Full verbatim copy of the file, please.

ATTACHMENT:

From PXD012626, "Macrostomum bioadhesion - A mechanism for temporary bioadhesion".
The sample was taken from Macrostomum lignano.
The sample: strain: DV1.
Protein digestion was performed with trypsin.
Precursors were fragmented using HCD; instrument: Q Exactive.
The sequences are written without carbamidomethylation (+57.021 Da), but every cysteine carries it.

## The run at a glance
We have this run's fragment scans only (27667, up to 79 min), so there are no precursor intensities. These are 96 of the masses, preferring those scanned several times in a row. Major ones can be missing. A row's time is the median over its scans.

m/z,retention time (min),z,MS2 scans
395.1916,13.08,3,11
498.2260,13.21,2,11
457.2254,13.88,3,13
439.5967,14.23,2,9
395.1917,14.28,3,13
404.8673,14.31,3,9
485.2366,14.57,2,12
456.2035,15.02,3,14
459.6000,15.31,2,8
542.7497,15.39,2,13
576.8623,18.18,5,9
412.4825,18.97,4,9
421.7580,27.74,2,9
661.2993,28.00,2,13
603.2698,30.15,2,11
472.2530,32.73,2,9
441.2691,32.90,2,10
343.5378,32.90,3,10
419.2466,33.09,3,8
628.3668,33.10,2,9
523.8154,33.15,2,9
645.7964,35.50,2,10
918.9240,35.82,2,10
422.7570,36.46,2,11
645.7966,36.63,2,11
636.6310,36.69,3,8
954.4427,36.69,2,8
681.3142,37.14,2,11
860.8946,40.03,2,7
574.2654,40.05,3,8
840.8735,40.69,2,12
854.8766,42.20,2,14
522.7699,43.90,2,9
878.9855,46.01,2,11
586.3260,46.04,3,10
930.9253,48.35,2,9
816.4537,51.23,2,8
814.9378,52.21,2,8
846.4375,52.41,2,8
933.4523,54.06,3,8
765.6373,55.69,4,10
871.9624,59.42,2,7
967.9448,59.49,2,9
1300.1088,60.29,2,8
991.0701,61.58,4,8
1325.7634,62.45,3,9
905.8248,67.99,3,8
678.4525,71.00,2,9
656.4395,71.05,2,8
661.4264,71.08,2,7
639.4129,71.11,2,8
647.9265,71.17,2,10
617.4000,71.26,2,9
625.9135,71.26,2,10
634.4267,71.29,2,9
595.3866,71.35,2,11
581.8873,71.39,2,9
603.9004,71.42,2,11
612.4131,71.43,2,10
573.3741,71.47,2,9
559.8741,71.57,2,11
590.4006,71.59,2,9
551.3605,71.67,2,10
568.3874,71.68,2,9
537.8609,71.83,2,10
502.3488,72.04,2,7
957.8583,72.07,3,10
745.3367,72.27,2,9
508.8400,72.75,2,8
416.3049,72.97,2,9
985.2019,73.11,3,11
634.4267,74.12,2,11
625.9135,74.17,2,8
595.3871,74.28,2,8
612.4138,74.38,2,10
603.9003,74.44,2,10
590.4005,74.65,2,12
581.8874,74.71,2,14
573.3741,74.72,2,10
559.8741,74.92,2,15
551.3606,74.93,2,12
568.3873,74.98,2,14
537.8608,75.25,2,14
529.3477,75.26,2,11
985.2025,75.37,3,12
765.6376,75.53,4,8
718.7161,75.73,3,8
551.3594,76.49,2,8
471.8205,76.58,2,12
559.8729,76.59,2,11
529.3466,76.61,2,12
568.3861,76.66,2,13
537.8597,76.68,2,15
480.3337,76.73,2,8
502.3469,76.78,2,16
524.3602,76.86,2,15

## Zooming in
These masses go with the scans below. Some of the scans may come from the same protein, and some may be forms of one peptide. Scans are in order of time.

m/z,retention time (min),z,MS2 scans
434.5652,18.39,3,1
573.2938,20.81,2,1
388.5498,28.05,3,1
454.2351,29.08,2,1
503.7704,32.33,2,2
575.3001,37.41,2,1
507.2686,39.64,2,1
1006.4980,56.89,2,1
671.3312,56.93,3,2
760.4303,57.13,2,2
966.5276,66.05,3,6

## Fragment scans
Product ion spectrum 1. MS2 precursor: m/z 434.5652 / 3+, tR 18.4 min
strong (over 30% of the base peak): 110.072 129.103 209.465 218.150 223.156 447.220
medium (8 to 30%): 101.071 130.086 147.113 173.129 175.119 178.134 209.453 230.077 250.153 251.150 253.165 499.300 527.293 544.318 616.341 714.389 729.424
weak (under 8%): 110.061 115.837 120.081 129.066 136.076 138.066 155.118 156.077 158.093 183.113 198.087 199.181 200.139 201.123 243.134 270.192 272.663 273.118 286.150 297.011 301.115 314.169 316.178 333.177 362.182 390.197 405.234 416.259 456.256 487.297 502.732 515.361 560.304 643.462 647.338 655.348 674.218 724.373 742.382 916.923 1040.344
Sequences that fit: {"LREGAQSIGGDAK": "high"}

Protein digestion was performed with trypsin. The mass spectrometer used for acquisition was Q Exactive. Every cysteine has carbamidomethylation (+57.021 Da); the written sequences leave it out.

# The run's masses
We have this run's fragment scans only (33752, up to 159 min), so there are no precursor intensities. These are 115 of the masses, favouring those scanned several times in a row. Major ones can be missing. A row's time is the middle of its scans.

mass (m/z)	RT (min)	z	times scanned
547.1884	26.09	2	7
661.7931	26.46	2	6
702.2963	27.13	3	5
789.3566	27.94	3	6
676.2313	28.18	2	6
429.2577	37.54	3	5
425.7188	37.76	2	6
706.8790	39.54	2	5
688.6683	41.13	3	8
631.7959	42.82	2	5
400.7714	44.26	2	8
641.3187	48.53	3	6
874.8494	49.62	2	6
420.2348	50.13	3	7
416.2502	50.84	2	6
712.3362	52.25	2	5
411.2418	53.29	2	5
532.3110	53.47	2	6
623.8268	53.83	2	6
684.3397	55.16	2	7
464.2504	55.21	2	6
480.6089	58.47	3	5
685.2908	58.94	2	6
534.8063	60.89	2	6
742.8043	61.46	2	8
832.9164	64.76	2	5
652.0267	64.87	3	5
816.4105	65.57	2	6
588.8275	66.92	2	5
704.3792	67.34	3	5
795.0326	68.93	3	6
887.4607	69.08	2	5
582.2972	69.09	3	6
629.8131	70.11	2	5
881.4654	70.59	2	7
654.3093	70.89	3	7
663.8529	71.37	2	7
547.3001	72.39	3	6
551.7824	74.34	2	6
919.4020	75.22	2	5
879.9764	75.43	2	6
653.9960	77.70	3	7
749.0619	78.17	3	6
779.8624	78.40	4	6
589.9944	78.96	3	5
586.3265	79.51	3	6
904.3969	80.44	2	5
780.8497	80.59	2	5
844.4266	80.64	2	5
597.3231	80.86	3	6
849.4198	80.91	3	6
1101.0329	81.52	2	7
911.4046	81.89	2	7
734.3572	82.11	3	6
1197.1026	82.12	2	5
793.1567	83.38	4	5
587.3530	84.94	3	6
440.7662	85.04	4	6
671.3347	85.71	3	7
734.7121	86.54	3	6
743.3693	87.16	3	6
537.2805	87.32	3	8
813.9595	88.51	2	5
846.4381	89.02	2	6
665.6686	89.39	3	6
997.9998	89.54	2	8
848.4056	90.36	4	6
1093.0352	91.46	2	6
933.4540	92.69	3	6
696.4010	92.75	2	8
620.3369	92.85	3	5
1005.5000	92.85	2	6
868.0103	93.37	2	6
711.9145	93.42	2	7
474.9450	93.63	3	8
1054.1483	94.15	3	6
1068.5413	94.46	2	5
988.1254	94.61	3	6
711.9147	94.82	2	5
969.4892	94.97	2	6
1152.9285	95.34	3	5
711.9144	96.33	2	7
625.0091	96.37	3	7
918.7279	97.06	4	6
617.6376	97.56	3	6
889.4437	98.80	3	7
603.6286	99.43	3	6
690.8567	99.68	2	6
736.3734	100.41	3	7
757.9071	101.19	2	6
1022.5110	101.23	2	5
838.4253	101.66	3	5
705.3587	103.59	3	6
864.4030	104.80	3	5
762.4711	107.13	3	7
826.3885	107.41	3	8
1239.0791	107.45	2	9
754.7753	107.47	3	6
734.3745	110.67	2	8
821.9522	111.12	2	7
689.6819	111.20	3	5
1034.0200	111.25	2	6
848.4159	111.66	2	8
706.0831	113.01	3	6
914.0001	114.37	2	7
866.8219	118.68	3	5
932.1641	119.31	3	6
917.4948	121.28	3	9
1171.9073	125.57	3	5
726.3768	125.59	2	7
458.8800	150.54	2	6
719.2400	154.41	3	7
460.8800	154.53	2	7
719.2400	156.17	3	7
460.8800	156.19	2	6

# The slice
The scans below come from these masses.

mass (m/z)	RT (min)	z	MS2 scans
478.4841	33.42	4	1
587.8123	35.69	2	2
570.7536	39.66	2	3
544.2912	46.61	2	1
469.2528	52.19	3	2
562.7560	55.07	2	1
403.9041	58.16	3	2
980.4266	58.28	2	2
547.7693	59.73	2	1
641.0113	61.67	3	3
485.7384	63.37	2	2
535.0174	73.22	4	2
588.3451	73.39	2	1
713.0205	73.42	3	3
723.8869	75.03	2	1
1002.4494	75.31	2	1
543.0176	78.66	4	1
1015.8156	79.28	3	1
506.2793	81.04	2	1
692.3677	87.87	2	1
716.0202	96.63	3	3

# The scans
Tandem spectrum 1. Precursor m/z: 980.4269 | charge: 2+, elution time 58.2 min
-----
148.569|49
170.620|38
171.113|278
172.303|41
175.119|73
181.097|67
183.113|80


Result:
From PXD012626, "Macrostomum bioadhesion - A mechanism for temporary bioadhesion".
The sample was taken from Macrostomum lignano.
The sample: strain: DV1.
Protein digestion was performed with trypsin.
Precursors were fragmented using HCD; instrument: Q Exactive.
The sequences are written without carbamidomethylation (+57.021 Da), but every cysteine carries it.

## The run at a glance
We have this run's fragment scans only (27667, up to 79 min), so there are no precursor intensities. These are 96 of the masses, preferring those scanned several times in a row. Major ones can be missing. A row's time is the median over its scans.

m/z,retention time (min),z,MS2 scans
395.1916,13.08,3,11
498.2260,13.21,2,11
457.2254,13.88,3,13
439.5967,14.23,2,9
395.1917,14.28,3,13
404.8673,14.31,3,9
485.2366,14.57,2,12
456.2035,15.02,3,14
459.6000,15.31,2,8
542.7497,15.39,2,13
576.8623,18.18,5,9
412.4825,18.97,4,9
421.7580,27.74,2,9
661.2993,28.00,2,13
603.2698,30.15,2,11
472.2530,32.73,2,9
441.2691,32.90,2,10
343.5378,32.90,3,10
419.2466,33.09,3,8
628.3668,33.10,2,9
523.8154,33.15,2,9
645.7964,35.50,2,10
918.9240,35.82,2,10
422.7570,36.46,2,11
645.7966,36.63,2,11
636.6310,36.69,3,8
954.4427,36.69,2,8
681.3142,37.14,2,11
860.8946,40.03,2,7
574.2654,40.05,3,8
840.8735,40.69,2,12
854.8766,42.20,2,14
522.7699,43.90,2,9
878.9855,46.01,2,11
586.3260,46.04,3,10
930.9253,48.35,2,9
816.4537,51.23,2,8
814.9378,52.21,2,8
846.4375,52.41,2,8
933.4523,54.06,3,8
765.6373,55.69,4,10
871.9624,59.42,2,7
967.9448,59.49,2,9
1300.1088,60.29,2,8
991.0701,61.58,4,8
1325.7634,62.45,3,9
905.8248,67.99,3,8
678.4525,71.00,2,9
656.4395,71.05,2,8
661.4264,71.08,2,7
639.4129,71.11,2,8
647.9265,71.17,2,10
617.4000,71.26,2,9
625.9135,71.26,2,10
634.4267,71.29,2,9
595.3866,71.35,2,11
581.8873,71.39,2,9
603.9004,71.42,2,11
612.4131,71.43,2,10
573.3741,71.47,2,9
559.8741,71.57,2,11
590.4006,71.59,2,9
551.3605,71.67,2,10
568.3874,71.68,2,9
537.8609,71.83,2,10
502.3488,72.04,2,7
957.8583,72.07,3,10
745.3367,72.27,2,9
508.8400,72.75,2,8
416.3049,72.97,2,9
985.2019,73.11,3,11
634.4267,74.12,2,11
625.9135,74.17,2,8
595.3871,74.28,2,8
612.4138,74.38,2,10
603.9003,74.44,2,10
590.4005,74.65,2,12
581.8874,74.71,2,14
573.3741,74.72,2,10
559.8741,74.92,2,15
551.3606,74.93,2,12
568.3873,74.98,2,14
537.8608,75.25,2,14
529.3477,75.26,2,11
985.2025,75.37,3,12
765.6376,75.53,4,8
718.7161,75.73,3,8
551.3594,76.49,2,8
471.8205,76.58,2,12
559.8729,76.59,2,11
529.3466,76.61,2,12
568.3861,76.66,2,13
537.8597,76.68,2,15
480.3337,76.73,2,8
502.3469,76.78,2,16
524.3602,76.86,2,15

## Zooming in
These masses go with the scans below. Some of the scans may come from the same protein, and some may be forms of one peptide. Scans are in order of time.

m/z,retention time (min),z,MS2 scans
434.5652,18.39,3,1
573.2938,20.81,2,1
388.5498,28.05,3,1
454.2351,29.08,2,1
503.7704,32.33,2,2
575.3001,37.41,2,1
507.2686,39.64,2,1
1006.4980,56.89,2,1
671.3312,56.93,3,2
760.4303,57.13,2,2
966.5276,66.05,3,6

## Fragment scans
Product ion spectrum 1. MS2 precursor: m/z 434.5652 / 3+, tR 18.4 min
strong (over 30% of the base peak): 110.072 129.103 209.465 218.150 223.156 447.220
medium (8 to 30%): 101.071 130.086 147.113 173.129 175.119 178.134 209.453 230.077 250.153 251.150 253.165 499.300 527.293 544.318 616.341 714.389 729.424
weak (under 8%): 110.061 115.837 120.081 129.066 136.076 138.066 155.118 156.077 158.093 183.113 198.087 199.181 200.139 201.123 243.134 270.192 272.663 273.118 286.150 297.011 301.115 314.169 316.178 333.177 362.182 390.197 405.234 416.259 456.256 487.297 502.732 515.361 560.304 643.462 647.338 655.348 674.218 724.373 742.382 916.923 1040.344
Sequences that fit: {"LREGAQSIGGDAK": "high"}

Protein digestion was performed with trypsin. The mass spectrometer used for acquisition was Q Exactive. Every cysteine has carbamidomethylation (+57.021 Da); the written sequences leave it out.

# The run's masses
We have this run's fragment scans only (33752, up to 159 min), so there are no precursor intensities. These are 115 of the masses, favouring those scanned several times in a row. Major ones can be missing. A row's time is the middle of its scans.

mass (m/z)	RT (min)	z	times scanned
547.1884	26.09	2	7
661.7931	26.46	2	6
702.2963	27.13	3	5
789.3566	27.94	3	6
676.2313	28.18	2	6
429.2577	37.54	3	5
425.7188	37.76	2	6
706.8790	39.54	2	5
688.6683	41.13	3	8
631.7959	42.82	2	5
400.7714	44.26	2	8
641.3187	48.53	3	6
874.8494	49.62	2	6
420.2348	50.13	3	7
416.2502	50.84	2	6
712.3362	52.25	2	5
411.2418	53.29	2	5
532.3110	53.47	2	6
623.8268	53.83	2	6
684.3397	55.16	2	7
464.2504	55.21	2	6
480.6089	58.47	3	5
685.2908	58.94	2	6
534.8063	60.89	2	6
742.8043	61.46	2	8
832.9164	64.76	2	5
652.0267	64.87	3	5
816.4105	65.57	2	6
588.8275	66.92	2	5
704.3792	67.34	3	5
795.0326	68.93	3	6
887.4607	69.08	2	5
582.2972	69.09	3	6
629.8131	70.11	2	5
881.4654	70.59	2	7
654.3093	70.89	3	7
663.8529	71.37	2	7
547.3001	72.39	3	6
551.7824	74.34	2	6
919.4020	75.22	2	5
879.9764	75.43	2	6
653.9960	77.70	3	7
749.0619	78.17	3	6
779.8624	78.40	4	6
589.9944	78.96	3	5
586.3265	79.51	3	6
904.3969	80.44	2	5
780.8497	80.59	2	5
844.4266	80.64	2	5
597.3231	80.86	3	6
849.4198	80.91	3	6
1101.0329	81.52	2	7
911.4046	81.89	2	7
734.3572	82.11	3	6
1197.1026	82.12	2	5
793.1567	83.38	4	5
587.3530	84.94	3	6
440.7662	85.04	4	6
671.3347	85.71	3	7
734.7121	86.54	3	6
743.3693	87.16	3	6
537.2805	87.32	3	8
813.9595	88.51	2	5
846.4381	89.02	2	6
665.6686	89.39	3	6
997.9998	89.54	2	8
848.4056	90.36	4	6
1093.0352	91.46	2	6
933.4540	92.69	3	6
696.4010	92.75	2	8
620.3369	92.85	3	5
1005.5000	92.85	2	6
868.0103	93.37	2	6
711.9145	93.42	2	7
474.9450	93.63	3	8
1054.1483	94.15	3	6
1068.5413	94.46	2	5
988.1254	94.61	3	6
711.9147	94.82	2	5
969.4892	94.97	2	6
1152.9285	95.34	3	5
711.9144	96.33	2	7
625.0091	96.37	3	7
918.7279	97.06	4	6
617.6376	97.56	3	6
889.4437	98.80	3	7
603.6286	99.43	3	6
690.8567	99.68	2	6
736.3734	100.41	3	7
757.9071	101.19	2	6
1022.5110	101.23	2	5
838.4253	101.66	3	5
705.3587	103.59	3	6
864.4030	104.80	3	5
762.4711	107.13	3	7
826.3885	107.41	3	8
1239.0791	107.45	2	9
754.7753	107.47	3	6
734.3745	110.67	2	8
821.9522	111.12	2	7
689.6819	111.20	3	5
1034.0200	111.25	2	6
848.4159	111.66	2	8
706.0831	113.01	3	6
914.0001	114.37	2	7
866.8219	118.68	3	5
932.1641	119.31	3	6
917.4948	121.28	3	9
1171.9073	125.57	3	5
726.3768	125.59	2	7
458.8800	150.54	2	6
719.2400	154.41	3	7
460.8800	154.53	2	7
719.2400	156.17	3	7
460.8800	156.19	2	6

# The slice
The scans below come from these masses.

mass (m/z)	RT (min)	z	MS2 scans
478.4841	33.42	4	1
587.8123	35.69	2	2
570.7536	39.66	2	3
544.2912	46.61	2	1
469.2528	52.19	3	2
562.7560	55.07	2	1
403.9041	58.16	3	2
980.4266	58.28	2	2
547.7693	59.73	2	1
641.0113	61.67	3	3
485.7384	63.37	2	2
535.0174	73.22	4	2
588.3451	73.39	2	1
713.0205	73.42	3	3
723.8869	75.03	2	1
1002.4494	75.31	2	1
543.0176	78.66	4	1
1015.8156	79.28	3	1
506.2793	81.04	2	1
692.3677	87.87	2	1
716.0202	96.63	3	3

# The scans
Tandem spectrum 1. Precursor m/z: 980.4269 | charge: 2+, elution time 58.2 min
-----
148.569|49
170.620|38
171.113|278
172.303|41
175.119|73
181.097|67
183.113|80